With proper care the life of your trees can be extended and their appearance and health improved. If you have concern about the health of your trees seek the advice of an ISA certified arborist.
Monitoring — By providing regular inspections of mature trees, you can prevent or reduce the severity of future disease or insect problems, and lower the risk of trees causing serious injury to people or damage to property. During tree inspections look for storm damage, which includes large broken and hanging branches, split trunks and roots sprung from the soil, signs of insects and diseases such as defoliation and crown dieback (gradual death of the upper part of the tree), or abnormal leaf size or color. Note that even mature trees can benefit by deep watering during times of severe drought.
Pruning — You can help maintain your tree's health by removing dead, diseased and broken branches. It makes it safer for your family and property. Pruning also can be done for aesthetic reasons, including letting more light onto your property or improving a view. Pruning during the dormant season is ideal because it reveals branch structure and less brush is generated.
Pruning large trees can be dangerous. If pruning involves working above the ground or using power equipment, it is best to hire a professional arborist. An ISA certified arborist will know how to best reduce the size of large trees and cause the least amount of damage to the tree. Topping (the cutting of tree branches to stubs or lateral branches that are not large enough to assume the terminal role) is not a viable method of height reduction and should not be used. In fact, topping can make a tree more hazardous in the long term.
Mulch — Mulching under mature trees is a good alternative to trying to grow grass in heavily shaded areas. A 1 to 3-inch layer of bark, or composted organic material over the soil under the drip line is recommended. Mulch that touches the bole of the tree can promote insect and disease problems under the bark, therefore mulch should be pulled back several inches from the trunk. Avoid mounding mulch around trees; thick layers of mulch can harm trees.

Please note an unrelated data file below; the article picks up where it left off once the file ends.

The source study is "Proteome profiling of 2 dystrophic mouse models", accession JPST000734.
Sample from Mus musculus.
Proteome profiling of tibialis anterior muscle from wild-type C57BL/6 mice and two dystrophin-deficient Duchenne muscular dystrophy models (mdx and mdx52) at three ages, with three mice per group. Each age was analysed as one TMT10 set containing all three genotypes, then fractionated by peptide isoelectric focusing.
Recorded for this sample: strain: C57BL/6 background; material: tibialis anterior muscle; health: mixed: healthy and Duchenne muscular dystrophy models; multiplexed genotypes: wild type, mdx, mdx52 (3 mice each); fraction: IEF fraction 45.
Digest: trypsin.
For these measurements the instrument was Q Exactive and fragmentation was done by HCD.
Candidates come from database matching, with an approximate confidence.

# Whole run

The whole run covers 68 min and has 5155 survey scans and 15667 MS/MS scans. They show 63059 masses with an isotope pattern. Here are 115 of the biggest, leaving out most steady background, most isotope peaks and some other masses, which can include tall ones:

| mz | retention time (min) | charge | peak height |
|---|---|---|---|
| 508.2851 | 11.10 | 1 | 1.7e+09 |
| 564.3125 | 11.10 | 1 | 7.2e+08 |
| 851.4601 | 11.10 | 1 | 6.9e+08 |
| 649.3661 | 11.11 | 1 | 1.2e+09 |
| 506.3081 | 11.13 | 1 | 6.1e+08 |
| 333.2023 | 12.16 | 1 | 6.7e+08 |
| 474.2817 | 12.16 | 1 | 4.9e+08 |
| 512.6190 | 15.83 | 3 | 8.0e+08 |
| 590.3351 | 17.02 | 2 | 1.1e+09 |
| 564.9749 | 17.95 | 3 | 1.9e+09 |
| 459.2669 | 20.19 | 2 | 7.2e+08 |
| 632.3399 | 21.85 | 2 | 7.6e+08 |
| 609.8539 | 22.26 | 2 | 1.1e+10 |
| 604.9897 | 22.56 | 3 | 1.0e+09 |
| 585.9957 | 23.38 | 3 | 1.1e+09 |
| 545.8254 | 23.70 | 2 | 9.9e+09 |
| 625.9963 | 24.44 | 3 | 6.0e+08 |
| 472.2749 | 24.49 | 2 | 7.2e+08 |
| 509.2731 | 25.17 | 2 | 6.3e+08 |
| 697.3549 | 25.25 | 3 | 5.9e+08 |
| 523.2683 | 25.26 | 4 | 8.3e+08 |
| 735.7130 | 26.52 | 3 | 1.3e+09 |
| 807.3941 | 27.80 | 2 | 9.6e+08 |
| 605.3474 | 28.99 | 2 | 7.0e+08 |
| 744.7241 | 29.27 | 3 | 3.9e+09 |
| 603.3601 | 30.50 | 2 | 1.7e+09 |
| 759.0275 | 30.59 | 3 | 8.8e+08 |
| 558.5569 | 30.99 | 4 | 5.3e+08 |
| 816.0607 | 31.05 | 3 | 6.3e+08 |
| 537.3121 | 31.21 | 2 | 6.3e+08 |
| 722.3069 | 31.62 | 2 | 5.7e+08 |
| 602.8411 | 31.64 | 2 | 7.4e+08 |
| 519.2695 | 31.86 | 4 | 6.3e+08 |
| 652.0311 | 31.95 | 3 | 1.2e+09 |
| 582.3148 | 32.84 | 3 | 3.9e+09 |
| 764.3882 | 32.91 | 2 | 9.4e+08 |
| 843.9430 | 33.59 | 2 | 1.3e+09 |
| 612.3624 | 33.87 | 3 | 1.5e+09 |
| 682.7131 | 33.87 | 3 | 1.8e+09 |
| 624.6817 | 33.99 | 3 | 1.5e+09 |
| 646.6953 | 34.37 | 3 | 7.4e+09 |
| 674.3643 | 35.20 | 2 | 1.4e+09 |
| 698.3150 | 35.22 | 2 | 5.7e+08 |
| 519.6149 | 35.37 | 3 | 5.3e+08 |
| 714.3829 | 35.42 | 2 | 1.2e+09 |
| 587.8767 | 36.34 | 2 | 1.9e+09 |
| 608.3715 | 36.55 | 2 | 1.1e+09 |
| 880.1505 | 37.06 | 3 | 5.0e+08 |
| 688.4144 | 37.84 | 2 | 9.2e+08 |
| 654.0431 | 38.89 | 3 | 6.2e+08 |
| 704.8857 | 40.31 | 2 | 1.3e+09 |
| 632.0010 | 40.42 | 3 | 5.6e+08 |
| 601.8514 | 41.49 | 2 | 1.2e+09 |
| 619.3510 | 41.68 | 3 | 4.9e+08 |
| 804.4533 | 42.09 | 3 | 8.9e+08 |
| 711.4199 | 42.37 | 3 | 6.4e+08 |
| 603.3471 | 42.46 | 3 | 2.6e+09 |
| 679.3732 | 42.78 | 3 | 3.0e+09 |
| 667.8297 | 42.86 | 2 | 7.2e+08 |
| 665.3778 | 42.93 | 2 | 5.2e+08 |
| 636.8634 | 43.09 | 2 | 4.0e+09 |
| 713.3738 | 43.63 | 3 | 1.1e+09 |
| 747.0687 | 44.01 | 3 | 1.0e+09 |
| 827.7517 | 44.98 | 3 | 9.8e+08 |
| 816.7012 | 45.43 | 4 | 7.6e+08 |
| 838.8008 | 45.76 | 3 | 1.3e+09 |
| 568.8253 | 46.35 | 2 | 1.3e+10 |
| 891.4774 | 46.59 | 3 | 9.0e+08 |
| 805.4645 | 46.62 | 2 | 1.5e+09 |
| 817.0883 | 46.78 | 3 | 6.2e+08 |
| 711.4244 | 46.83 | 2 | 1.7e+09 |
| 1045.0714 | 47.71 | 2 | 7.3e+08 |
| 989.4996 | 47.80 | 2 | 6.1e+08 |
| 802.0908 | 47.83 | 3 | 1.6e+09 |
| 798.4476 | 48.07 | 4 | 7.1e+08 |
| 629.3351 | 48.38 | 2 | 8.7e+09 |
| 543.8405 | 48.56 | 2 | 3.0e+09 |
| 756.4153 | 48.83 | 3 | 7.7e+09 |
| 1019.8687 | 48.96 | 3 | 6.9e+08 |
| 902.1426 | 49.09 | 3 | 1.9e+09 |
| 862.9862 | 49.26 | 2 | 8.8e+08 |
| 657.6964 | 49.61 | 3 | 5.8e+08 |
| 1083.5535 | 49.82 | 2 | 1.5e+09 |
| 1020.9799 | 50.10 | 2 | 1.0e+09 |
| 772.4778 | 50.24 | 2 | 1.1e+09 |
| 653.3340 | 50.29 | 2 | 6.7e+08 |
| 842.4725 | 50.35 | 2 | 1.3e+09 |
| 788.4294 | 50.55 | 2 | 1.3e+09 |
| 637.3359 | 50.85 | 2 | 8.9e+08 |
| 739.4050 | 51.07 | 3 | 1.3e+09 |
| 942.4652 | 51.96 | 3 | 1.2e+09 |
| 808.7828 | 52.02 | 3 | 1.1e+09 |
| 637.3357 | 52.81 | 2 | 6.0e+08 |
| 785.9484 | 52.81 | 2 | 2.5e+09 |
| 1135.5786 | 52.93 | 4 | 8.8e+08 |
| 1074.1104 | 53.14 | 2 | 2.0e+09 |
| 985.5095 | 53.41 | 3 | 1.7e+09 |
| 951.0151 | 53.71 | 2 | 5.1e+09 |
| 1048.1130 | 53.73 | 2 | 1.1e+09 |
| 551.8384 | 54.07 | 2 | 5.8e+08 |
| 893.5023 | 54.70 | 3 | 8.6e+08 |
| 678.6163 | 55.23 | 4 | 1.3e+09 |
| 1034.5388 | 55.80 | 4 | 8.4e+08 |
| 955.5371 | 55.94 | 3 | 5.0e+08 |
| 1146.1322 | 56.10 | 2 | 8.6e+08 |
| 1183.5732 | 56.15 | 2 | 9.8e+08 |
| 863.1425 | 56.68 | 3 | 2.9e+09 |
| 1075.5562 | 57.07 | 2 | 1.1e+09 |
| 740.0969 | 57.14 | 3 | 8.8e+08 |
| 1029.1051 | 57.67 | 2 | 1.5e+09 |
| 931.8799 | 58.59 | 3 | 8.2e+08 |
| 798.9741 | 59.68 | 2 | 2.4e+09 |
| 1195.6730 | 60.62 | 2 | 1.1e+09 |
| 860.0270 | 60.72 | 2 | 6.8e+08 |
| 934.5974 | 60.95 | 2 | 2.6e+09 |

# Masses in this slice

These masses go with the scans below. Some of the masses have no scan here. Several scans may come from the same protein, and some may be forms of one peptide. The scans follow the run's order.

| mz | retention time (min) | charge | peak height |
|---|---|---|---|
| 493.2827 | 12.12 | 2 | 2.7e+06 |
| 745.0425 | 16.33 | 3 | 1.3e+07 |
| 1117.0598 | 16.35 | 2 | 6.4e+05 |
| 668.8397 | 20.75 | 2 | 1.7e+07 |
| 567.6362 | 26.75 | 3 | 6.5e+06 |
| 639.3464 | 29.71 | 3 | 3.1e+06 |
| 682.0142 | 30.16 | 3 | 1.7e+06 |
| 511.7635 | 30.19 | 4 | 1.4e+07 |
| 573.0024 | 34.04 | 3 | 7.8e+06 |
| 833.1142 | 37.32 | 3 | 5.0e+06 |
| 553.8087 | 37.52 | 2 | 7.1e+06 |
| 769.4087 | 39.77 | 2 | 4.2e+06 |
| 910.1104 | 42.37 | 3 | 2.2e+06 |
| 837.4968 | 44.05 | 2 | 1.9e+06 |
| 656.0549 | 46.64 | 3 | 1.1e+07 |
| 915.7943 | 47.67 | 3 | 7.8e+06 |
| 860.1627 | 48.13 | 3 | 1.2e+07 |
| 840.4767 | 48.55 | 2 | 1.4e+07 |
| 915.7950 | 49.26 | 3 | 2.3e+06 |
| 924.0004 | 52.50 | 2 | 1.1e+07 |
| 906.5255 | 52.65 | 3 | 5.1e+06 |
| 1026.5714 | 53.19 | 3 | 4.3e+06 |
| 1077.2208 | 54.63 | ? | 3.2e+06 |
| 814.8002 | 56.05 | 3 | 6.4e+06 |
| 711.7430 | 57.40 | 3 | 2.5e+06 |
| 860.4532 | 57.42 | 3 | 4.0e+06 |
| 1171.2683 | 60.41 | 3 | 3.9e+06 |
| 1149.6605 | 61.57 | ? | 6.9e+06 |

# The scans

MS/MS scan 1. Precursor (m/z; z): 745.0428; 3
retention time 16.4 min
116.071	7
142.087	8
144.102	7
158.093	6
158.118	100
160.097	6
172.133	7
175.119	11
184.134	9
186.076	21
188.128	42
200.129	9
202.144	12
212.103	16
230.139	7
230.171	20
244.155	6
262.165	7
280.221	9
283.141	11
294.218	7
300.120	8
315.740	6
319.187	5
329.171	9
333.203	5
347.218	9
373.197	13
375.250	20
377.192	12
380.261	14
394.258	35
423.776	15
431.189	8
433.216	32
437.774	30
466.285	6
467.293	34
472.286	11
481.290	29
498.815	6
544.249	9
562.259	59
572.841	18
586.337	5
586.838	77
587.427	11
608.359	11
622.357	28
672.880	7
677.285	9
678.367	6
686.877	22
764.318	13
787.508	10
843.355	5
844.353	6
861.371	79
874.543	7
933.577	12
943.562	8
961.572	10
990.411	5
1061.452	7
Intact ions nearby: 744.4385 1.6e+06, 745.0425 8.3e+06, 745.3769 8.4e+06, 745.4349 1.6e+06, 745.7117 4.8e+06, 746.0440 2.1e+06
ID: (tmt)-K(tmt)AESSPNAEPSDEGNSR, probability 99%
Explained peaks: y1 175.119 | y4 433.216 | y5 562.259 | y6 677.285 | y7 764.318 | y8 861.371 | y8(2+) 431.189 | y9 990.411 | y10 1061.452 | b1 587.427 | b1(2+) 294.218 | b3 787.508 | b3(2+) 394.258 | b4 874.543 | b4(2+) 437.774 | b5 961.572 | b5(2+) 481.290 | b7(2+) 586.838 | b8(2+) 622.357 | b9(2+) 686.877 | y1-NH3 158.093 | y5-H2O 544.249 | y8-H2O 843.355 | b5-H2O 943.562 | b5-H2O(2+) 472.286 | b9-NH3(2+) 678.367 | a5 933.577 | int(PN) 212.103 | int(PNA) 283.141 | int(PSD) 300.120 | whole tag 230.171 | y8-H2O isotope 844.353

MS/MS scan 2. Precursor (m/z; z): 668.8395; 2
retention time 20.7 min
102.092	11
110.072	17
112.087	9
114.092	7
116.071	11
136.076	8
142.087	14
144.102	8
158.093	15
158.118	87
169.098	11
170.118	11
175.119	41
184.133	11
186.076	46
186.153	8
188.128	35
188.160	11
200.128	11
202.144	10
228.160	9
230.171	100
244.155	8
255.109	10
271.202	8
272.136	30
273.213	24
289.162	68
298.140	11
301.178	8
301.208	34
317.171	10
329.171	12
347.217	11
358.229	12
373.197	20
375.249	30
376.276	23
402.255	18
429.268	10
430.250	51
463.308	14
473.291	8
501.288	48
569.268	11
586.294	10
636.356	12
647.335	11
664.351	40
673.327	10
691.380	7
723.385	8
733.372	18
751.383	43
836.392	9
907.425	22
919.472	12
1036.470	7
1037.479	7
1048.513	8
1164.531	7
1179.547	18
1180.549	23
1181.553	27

Vegetation management — English ivy and other vines can be detrimental and should be removed from trees. They hide hazardous conditions and the additional weight can cause the tree to fail during high wind and ice storms. Under the drip line of the tree take care not to injure large roots when landscaping. Planting small shrubs and other plants that do not require large holes to be dug will minimize damage to roots. Also avoid rototilling within this area.
Many herbicides or weed killers that are used in turf can cause severe damage to trees when misapplied. While most herbicides do not kill tree roots, some do. Herbicides that can cause tree damage have statements on their labels warning against using the product near trees.
Irrigation — Probably one of the most beneficial things you can do for your trees is to deeply water them during times of drought. A few heavy (high volume, slow application) waterings are much better than many light, shallow waterings. Water trees once or twice a week in the growing season if drought conditions continue.
Fertilization — Mature trees making satisfactory growth do not require fertilization.
Other damage — Care should also be taken in the use of salt to de-ice walks and driveways. Salt is toxic to trees and shrubs. Use sand or non-sodium de-icing agents such as calcium chloride or calcium magnesium acetate (CMA) as alternatives to salt.
Construction activities around trees can be devastating to trees if no measures are taken to protect them. The visible injuries such as broken branches and wounds to tree trunks are only the beginning. The use of heavy equipment near trees can damage roots and compact soil depriving roots of oxygen. It is the damage to the root systems that often result in tree loss. If construction is planned an ISA certified arborist should be consulted to stake out a no disturbance area around your trees.